UK - Amicus, the UK's largest private sector union, said it will back members who chose to strike in order to save their pensions.
According to Amicus round 90% of workers would favour strike action if their employers tried to cull their final salary schemes or slash contributions in a bid to cut costs.
Other key findings included:
- around 99% employees believed that final salary schemes were the only way to guarantee an adequate income in retirement;- 97% of respondents thought that the next generation of employees would have inferior pension income and may have to work longer or take out expensive and risky private pension schemes.
The union also believes that money purchase schemes have been discredited by the low employer contributions, with a typical defined benefit scheme generating a pension 40% lower at age 60 than a typical final salary scheme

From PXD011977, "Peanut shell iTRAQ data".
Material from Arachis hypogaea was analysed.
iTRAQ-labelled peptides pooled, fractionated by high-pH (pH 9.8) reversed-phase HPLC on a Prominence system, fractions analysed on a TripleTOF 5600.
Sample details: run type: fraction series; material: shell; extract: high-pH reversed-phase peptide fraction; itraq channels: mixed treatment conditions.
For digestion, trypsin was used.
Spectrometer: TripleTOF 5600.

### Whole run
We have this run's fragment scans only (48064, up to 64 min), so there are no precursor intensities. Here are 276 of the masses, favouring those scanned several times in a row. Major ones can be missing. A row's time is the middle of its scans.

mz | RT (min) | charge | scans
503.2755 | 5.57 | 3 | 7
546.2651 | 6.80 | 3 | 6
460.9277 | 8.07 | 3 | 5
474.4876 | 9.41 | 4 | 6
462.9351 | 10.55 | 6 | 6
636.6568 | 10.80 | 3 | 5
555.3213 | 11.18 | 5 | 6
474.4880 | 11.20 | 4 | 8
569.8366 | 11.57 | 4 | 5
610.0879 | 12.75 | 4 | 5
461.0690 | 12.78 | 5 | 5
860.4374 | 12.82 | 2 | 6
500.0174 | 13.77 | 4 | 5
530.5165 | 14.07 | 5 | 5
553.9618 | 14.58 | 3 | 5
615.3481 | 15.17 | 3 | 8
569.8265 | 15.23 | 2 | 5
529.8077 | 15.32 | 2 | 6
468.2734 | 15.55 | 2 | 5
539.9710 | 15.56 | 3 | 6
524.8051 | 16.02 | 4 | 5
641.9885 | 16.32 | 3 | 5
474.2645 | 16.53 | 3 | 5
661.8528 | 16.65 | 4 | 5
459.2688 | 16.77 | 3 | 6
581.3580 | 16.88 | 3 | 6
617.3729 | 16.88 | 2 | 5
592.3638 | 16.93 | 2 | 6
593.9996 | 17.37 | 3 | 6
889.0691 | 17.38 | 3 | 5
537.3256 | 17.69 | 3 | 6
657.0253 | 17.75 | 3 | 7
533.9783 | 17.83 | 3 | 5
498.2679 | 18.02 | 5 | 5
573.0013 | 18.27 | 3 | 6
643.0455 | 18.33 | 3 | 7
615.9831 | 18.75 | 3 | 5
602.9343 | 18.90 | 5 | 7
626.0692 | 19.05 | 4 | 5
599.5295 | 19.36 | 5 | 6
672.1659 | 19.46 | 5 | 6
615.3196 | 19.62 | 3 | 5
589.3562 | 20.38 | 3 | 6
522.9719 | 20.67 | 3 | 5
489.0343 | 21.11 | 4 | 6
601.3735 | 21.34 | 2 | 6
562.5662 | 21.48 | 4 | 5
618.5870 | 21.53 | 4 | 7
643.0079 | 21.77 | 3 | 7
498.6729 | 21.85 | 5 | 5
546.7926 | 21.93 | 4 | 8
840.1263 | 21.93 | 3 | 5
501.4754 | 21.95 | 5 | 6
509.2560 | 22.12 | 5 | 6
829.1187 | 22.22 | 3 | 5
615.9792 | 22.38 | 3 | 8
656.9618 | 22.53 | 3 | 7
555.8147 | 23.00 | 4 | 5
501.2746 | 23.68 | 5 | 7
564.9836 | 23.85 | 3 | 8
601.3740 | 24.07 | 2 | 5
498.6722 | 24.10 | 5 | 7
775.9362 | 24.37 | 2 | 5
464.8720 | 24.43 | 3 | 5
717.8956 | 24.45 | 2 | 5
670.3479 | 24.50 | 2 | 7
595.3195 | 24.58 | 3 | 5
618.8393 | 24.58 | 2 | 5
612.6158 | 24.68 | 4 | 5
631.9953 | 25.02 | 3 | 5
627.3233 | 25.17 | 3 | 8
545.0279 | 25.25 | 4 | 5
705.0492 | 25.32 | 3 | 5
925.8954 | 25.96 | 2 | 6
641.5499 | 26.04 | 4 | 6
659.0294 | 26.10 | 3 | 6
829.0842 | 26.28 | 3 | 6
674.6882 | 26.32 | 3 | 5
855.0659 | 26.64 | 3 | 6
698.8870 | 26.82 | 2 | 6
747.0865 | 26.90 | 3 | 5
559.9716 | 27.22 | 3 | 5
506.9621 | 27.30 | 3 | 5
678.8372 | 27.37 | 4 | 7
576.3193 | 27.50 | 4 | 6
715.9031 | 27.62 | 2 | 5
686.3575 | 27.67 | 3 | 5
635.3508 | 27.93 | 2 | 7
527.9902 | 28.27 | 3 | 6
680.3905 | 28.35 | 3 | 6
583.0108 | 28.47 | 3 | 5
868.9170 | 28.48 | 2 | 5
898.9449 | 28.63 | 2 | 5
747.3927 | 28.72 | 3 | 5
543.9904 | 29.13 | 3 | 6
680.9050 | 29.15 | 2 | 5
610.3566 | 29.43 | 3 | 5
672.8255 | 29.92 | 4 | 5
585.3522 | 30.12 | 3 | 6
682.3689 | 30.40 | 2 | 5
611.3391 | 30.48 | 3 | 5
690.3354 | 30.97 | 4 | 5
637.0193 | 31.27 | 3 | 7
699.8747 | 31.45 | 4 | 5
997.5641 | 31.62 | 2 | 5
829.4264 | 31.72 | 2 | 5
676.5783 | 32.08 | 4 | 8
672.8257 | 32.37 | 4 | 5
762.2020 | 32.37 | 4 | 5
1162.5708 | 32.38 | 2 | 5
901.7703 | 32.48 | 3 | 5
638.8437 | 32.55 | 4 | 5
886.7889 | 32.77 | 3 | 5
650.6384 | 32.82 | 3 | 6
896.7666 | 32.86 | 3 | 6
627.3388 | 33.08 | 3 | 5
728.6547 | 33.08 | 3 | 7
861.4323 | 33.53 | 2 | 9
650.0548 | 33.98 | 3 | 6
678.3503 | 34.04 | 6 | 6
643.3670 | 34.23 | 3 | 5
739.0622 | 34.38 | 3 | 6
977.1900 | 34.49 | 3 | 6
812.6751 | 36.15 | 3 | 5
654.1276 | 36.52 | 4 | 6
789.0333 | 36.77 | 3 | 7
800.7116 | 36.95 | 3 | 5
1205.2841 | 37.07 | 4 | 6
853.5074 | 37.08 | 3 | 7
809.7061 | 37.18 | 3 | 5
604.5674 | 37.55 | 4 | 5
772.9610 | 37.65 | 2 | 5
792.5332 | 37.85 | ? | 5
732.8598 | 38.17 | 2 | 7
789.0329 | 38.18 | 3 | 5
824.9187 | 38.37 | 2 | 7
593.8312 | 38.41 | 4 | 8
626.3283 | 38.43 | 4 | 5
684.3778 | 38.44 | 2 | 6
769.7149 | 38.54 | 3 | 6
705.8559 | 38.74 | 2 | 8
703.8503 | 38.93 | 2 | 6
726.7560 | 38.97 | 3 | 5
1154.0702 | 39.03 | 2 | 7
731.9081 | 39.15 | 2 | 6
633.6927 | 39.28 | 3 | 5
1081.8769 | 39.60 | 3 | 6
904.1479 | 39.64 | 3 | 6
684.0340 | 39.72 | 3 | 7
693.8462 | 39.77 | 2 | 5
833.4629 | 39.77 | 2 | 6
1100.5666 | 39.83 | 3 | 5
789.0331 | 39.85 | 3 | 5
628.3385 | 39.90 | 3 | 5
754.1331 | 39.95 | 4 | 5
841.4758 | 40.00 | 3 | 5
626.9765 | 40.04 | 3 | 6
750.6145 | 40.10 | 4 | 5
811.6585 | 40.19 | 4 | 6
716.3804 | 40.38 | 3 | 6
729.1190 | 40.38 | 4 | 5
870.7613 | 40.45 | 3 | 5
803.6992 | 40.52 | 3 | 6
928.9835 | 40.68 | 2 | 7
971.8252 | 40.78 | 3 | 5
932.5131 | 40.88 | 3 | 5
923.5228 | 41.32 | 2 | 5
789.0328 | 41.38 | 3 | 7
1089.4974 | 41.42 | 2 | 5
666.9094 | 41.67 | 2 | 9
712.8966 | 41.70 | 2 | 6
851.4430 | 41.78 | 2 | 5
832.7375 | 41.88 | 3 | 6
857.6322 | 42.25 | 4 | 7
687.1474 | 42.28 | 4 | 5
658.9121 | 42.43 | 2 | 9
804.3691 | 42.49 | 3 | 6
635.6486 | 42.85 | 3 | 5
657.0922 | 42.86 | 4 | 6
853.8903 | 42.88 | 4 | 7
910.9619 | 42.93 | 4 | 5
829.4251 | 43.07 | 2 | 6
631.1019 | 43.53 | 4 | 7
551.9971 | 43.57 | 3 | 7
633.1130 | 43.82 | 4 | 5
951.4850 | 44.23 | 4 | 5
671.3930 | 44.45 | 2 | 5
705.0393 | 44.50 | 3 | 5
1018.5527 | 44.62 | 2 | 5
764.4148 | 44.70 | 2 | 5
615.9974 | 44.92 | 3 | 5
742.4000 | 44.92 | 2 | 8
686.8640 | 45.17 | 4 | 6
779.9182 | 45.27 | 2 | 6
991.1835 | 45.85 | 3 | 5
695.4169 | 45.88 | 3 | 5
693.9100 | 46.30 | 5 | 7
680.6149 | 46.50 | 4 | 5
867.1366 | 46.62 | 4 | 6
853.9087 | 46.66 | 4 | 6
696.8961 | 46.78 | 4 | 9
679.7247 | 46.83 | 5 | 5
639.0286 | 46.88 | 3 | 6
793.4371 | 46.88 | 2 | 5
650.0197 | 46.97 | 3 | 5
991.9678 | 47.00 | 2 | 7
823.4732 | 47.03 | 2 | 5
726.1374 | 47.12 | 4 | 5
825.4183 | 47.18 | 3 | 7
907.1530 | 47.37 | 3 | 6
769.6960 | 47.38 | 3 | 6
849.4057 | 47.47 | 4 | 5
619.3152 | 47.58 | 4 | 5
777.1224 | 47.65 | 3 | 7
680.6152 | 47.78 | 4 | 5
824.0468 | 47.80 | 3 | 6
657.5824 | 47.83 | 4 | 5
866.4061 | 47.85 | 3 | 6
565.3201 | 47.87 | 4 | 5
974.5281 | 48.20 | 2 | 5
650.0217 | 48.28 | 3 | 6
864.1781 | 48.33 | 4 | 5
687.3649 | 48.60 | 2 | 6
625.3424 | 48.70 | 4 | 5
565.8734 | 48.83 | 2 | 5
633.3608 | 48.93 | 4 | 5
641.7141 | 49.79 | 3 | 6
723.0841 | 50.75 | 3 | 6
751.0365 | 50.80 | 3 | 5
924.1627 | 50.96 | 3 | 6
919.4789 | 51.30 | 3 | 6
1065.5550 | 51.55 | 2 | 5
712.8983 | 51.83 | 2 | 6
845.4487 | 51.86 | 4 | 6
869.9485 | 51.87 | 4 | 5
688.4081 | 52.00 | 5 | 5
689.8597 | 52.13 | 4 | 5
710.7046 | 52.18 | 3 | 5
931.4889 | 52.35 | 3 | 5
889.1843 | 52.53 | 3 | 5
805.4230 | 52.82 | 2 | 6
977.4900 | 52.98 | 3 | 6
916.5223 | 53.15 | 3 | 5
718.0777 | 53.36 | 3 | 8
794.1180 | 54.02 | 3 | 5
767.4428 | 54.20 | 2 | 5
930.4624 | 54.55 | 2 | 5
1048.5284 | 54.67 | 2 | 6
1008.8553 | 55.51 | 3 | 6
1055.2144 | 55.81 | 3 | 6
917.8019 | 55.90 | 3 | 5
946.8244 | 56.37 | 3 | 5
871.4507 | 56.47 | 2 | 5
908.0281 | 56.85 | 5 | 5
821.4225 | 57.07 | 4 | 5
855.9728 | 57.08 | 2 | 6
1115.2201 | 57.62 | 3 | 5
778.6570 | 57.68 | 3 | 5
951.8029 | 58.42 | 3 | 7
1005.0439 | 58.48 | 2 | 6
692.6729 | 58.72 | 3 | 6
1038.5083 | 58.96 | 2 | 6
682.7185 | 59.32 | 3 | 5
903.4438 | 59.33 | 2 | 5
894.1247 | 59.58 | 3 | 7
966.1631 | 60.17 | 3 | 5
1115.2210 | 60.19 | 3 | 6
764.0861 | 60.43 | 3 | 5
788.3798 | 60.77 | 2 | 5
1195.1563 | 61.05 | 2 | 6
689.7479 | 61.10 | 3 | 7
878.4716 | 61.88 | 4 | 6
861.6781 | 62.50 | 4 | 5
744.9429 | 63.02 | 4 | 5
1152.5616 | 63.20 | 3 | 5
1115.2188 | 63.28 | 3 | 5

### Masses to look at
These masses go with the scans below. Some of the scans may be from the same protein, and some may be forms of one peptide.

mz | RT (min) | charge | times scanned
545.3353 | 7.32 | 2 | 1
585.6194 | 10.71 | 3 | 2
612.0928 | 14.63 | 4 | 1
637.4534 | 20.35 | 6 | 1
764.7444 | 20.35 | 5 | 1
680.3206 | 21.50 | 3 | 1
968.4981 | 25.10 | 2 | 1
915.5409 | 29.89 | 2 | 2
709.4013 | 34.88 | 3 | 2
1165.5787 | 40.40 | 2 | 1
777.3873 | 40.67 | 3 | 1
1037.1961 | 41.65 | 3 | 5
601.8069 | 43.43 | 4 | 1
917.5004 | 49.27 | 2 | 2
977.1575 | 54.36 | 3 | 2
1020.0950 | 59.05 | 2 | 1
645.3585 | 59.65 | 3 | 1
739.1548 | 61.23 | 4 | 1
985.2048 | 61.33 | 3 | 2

Amicus’ general secretary Roger Lyons said: “We will not stand by and watch employers steal our members retirement income nor force a future generation into poverty in old age.”
Lyons added said: “Diversions are already being created to help employers wriggle out of their moral responsibility of providing decent pensions.
“’We must work longer,’ ‘we must pay more’, there’s no mention of fat cat pay being cut back or the rights of pension scheme members being enshrined in law.”
Amicus said that it has been pressing the Government to protect pension schemes and income including pensions being brought within the scope of contracts of employment, established as being covered by trade union recognition and negotiating procedures and protected in TUPE business transfers. The union added that it had received “no indication” that demands were being met and would take the issue to the Labour Party conference in September.
By Madhu Kalia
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